The last Bisquick cookbook that I own is from 1993 and includes a recipe for that modern American staple, Impossible Cheeseburger Pie. I’ve made a couple of the different Impossible Pies (there are quite a few recipes on the Betty Crocker website) and they are fine, but the recipe I reach for most often is the one for Streusel Coffee Cake, which hasn’t changed at all in the last fifty years. It’s a breakfast staple when I have overnight guests.

Streusel Coffee Cake

2 c. Bisquick
2/3 c. milk
2 T. sugar
1 egg

HEAT oven to 350°. Grease a round 9 inch pan. Prepare Streusel topping (below); reserve.

MIX remaining ingredients; beat vigorously 30 seconds. Spread batter in pan. Sprinkle with topping.

BAKE 18 to 22 minutes or until toothpick inserted in center comes out clean. Serve warm.

8 servings.

(Notice how recipe writing has changed over the years?)

Streusel Topping

1/3 c. Bisquick
1/3 c. packed brown sugar
½ t. ground cinnamon
2 T. firm margarine or butter

Mix baking mix, brown sugar and cinnamon. Cut in margarine with fork or pastry blender until mixture is crumbly.

This is good for that last half cup of leftover fruit or jam (or even applesauce). Just gently fold it into the batter before baking in a well-buttered Bundt pan.

8 comments:

~ ~ Ahrisha ~ ~ said...

Hi Shay,
Thanks for stopping by with the info about your yarn. I've got some in my stash!
My Mon has the 1956 red version of the Bisquick cookbook too.

Pat aka Posh said...

I too use Biscuit a lot and have been creating a lot of my own recipes. Your scone one really has me interested, I love scones and will be trying that one in the near future... probably tomorrow morning :) Nothing like a cuppa tea and hot scones.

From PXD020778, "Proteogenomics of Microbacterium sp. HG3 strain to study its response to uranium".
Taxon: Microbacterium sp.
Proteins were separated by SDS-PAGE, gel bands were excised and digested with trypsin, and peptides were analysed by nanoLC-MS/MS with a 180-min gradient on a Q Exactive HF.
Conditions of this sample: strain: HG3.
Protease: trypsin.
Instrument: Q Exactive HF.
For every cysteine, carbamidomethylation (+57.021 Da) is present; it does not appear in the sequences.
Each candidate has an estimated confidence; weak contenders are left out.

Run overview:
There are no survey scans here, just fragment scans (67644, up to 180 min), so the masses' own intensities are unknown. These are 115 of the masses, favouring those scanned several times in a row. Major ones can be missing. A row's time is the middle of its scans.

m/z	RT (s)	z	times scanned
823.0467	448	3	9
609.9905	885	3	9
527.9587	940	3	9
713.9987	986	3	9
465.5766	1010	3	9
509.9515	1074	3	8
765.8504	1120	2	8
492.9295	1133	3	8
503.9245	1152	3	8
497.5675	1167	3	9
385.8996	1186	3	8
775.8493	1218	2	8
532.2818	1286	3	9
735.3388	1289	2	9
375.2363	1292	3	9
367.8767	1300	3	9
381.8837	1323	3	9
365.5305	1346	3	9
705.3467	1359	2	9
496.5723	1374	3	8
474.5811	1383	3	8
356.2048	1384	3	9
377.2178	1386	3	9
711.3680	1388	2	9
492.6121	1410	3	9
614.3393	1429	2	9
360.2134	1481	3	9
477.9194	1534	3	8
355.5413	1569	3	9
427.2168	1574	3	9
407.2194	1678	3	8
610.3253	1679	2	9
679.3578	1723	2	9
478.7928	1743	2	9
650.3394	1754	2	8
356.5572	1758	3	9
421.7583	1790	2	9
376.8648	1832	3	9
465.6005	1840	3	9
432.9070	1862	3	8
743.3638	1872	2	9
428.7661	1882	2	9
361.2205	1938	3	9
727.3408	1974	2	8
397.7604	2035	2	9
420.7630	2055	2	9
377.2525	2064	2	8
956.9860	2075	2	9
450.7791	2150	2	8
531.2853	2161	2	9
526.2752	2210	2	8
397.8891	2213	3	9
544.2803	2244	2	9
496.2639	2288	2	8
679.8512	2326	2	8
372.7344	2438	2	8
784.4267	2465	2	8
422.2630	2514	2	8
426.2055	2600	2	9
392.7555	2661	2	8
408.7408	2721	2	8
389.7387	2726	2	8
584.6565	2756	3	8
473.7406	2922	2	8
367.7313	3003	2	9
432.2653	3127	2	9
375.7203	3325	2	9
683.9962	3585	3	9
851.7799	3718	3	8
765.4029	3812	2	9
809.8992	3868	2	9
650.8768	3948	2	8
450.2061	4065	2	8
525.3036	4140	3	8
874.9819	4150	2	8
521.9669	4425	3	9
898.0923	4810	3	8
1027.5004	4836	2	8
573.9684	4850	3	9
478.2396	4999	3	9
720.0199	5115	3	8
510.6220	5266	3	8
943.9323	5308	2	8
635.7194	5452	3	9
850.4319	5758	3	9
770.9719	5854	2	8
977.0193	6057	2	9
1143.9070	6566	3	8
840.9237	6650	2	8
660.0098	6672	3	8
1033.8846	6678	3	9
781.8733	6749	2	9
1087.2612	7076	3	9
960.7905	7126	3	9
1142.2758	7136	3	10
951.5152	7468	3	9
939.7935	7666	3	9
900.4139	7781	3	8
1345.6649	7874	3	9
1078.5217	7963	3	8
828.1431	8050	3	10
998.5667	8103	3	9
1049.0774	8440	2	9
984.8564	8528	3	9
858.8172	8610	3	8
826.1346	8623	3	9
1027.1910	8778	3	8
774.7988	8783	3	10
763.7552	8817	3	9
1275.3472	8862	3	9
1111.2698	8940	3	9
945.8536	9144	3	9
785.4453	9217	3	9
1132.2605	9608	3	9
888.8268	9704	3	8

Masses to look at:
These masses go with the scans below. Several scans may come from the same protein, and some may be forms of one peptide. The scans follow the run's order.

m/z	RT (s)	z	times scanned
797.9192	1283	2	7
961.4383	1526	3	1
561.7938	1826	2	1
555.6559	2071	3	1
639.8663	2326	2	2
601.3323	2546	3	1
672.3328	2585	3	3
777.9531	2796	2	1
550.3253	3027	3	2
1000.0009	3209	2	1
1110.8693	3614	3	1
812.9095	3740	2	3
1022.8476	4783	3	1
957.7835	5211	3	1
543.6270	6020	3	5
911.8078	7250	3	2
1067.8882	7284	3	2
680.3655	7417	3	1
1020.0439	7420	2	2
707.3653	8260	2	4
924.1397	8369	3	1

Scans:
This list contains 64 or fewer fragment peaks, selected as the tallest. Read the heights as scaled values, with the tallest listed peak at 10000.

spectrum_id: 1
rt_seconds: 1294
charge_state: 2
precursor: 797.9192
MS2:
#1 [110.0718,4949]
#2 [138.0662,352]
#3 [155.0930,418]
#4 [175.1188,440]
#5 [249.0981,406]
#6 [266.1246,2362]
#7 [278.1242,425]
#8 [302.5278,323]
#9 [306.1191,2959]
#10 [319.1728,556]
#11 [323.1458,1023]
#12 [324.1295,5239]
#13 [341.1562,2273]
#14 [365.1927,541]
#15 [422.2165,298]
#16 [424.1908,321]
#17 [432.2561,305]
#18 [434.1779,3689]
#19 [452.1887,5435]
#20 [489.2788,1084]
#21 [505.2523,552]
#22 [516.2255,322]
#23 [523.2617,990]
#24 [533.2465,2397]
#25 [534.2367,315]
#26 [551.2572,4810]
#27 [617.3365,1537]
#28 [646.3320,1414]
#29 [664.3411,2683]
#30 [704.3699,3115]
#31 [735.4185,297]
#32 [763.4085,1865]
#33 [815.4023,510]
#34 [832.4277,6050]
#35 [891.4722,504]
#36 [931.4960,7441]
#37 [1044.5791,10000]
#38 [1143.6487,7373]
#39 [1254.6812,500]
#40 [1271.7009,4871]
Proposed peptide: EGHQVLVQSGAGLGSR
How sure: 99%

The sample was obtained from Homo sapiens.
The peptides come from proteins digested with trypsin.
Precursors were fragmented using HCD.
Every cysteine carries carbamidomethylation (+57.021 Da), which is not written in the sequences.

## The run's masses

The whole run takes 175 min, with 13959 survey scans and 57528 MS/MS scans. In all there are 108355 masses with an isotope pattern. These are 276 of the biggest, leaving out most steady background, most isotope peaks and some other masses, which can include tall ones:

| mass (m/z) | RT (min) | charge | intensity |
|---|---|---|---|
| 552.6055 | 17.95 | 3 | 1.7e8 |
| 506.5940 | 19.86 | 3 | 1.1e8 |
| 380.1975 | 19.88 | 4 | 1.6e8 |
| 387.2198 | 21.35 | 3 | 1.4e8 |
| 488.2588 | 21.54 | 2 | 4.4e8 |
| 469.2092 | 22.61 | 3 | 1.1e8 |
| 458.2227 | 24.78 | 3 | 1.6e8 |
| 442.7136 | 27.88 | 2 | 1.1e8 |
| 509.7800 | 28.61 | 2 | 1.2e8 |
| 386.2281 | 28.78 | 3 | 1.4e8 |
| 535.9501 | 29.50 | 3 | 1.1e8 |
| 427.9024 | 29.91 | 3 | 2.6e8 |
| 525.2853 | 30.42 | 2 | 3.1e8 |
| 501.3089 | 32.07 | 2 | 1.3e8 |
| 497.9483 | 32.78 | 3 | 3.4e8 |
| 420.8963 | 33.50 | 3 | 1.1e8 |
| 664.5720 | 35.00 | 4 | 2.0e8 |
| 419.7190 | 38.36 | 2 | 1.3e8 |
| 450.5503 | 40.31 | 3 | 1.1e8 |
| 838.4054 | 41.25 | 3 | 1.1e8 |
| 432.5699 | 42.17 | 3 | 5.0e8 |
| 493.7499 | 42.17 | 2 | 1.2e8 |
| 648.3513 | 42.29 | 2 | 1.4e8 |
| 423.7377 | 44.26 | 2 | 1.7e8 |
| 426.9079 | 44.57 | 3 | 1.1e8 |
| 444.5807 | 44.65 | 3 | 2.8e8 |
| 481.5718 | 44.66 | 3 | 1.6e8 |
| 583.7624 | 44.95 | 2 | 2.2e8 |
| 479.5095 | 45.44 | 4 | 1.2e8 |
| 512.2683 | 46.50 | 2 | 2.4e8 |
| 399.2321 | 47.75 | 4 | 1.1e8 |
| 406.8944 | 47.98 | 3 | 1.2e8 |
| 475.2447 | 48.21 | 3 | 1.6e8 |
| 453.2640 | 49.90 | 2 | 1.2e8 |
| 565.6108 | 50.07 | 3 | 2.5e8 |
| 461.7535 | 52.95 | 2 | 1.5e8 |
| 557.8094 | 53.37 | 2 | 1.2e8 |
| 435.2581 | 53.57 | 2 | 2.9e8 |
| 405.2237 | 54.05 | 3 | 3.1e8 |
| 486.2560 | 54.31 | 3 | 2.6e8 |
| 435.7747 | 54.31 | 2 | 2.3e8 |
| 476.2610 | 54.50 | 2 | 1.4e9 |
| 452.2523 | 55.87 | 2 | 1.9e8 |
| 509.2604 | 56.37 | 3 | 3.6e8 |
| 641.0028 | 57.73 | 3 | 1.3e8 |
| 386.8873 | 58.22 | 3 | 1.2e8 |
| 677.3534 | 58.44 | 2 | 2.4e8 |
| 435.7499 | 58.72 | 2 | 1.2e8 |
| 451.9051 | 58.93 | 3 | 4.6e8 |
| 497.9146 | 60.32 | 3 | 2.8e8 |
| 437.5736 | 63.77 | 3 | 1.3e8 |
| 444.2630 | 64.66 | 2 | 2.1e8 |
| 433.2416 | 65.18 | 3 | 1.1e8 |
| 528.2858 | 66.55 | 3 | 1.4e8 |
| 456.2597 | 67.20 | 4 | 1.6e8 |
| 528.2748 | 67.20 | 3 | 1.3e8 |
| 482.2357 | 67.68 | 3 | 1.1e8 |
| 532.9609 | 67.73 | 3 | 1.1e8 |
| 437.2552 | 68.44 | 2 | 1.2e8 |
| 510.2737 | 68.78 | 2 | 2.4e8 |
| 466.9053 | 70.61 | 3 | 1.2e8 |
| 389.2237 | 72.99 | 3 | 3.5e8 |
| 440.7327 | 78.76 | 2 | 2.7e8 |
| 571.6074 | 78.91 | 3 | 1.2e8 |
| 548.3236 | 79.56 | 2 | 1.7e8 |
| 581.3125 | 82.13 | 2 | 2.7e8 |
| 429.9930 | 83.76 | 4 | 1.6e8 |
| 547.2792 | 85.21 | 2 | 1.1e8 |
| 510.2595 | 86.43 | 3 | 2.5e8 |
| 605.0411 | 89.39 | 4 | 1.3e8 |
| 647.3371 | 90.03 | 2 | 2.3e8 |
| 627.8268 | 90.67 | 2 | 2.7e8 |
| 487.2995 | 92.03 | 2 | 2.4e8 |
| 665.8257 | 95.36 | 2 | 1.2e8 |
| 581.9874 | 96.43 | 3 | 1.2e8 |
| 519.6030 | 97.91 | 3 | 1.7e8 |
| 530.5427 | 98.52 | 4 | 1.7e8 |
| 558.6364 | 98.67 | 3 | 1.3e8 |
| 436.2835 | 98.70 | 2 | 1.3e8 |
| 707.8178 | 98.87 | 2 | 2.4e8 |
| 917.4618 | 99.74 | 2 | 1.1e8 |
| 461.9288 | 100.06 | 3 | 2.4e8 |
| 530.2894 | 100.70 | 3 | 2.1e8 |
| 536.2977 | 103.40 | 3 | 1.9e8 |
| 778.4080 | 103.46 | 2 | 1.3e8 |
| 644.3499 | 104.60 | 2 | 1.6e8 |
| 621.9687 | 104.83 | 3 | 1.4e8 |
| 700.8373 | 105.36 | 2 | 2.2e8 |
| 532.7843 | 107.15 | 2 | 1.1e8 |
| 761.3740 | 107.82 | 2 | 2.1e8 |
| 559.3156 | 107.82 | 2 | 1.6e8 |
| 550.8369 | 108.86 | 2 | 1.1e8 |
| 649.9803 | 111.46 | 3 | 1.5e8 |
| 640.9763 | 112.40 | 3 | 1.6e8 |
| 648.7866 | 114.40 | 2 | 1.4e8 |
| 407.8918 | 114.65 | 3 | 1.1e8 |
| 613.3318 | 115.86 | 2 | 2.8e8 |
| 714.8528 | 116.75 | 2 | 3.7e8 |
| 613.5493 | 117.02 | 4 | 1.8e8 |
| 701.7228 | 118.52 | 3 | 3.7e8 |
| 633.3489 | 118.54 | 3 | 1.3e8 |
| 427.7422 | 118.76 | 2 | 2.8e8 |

Keep the recipes coming.. I'm always looking for new things to try.
Thanks

Amy said...

I've always wonderd what bisquick is, we don't have it here but oh how i love your vintage cookbook :-)

Leti said...

I saw a tortilla maker at Fiesta.Do they not work? I need to know, before I buy one..
Just love your recipes.

Shay said...

I want to buy a tortilla maker because right now I am rolling out my tortillas by hand with a rolling pin, and they look terrible! A tortilla maker would be better, I just haven't gotten around to buying one.

My tortilla recipe is very simple, 1 cup flour, 1 cup Bisquick baking mix, 1/2 cup water, and knead the mixture hard for about 10 mins. Makes 6-8 tortillas.

Gina said...

Oh my, memories...I made lots of impossible pies and bicuits and what-have-you from Bisquick as my kids were growing up. I don't even buy it anymore as I live alone and pretty much subsist on salads and broiled...somethings. LOL! Almost bought some at Christmas time as they make the best sausage-cheese-ball appetizers but thought my son was bringing them to the carry in so I didn't. Now my mouth is watering just thinking about it!

Gina said...

Also wanted to mention that several years ago, again when said kids were home, I made my own tortillas, hand patted and everything. It did take me awhile to get the hang of it but I did....it just takes so danged long!

Shay said...

Gina, I love those sausage/bisquick cheeseball thingies...but people up here don't make them. It seems to be a "southern thang."

Dont' know why.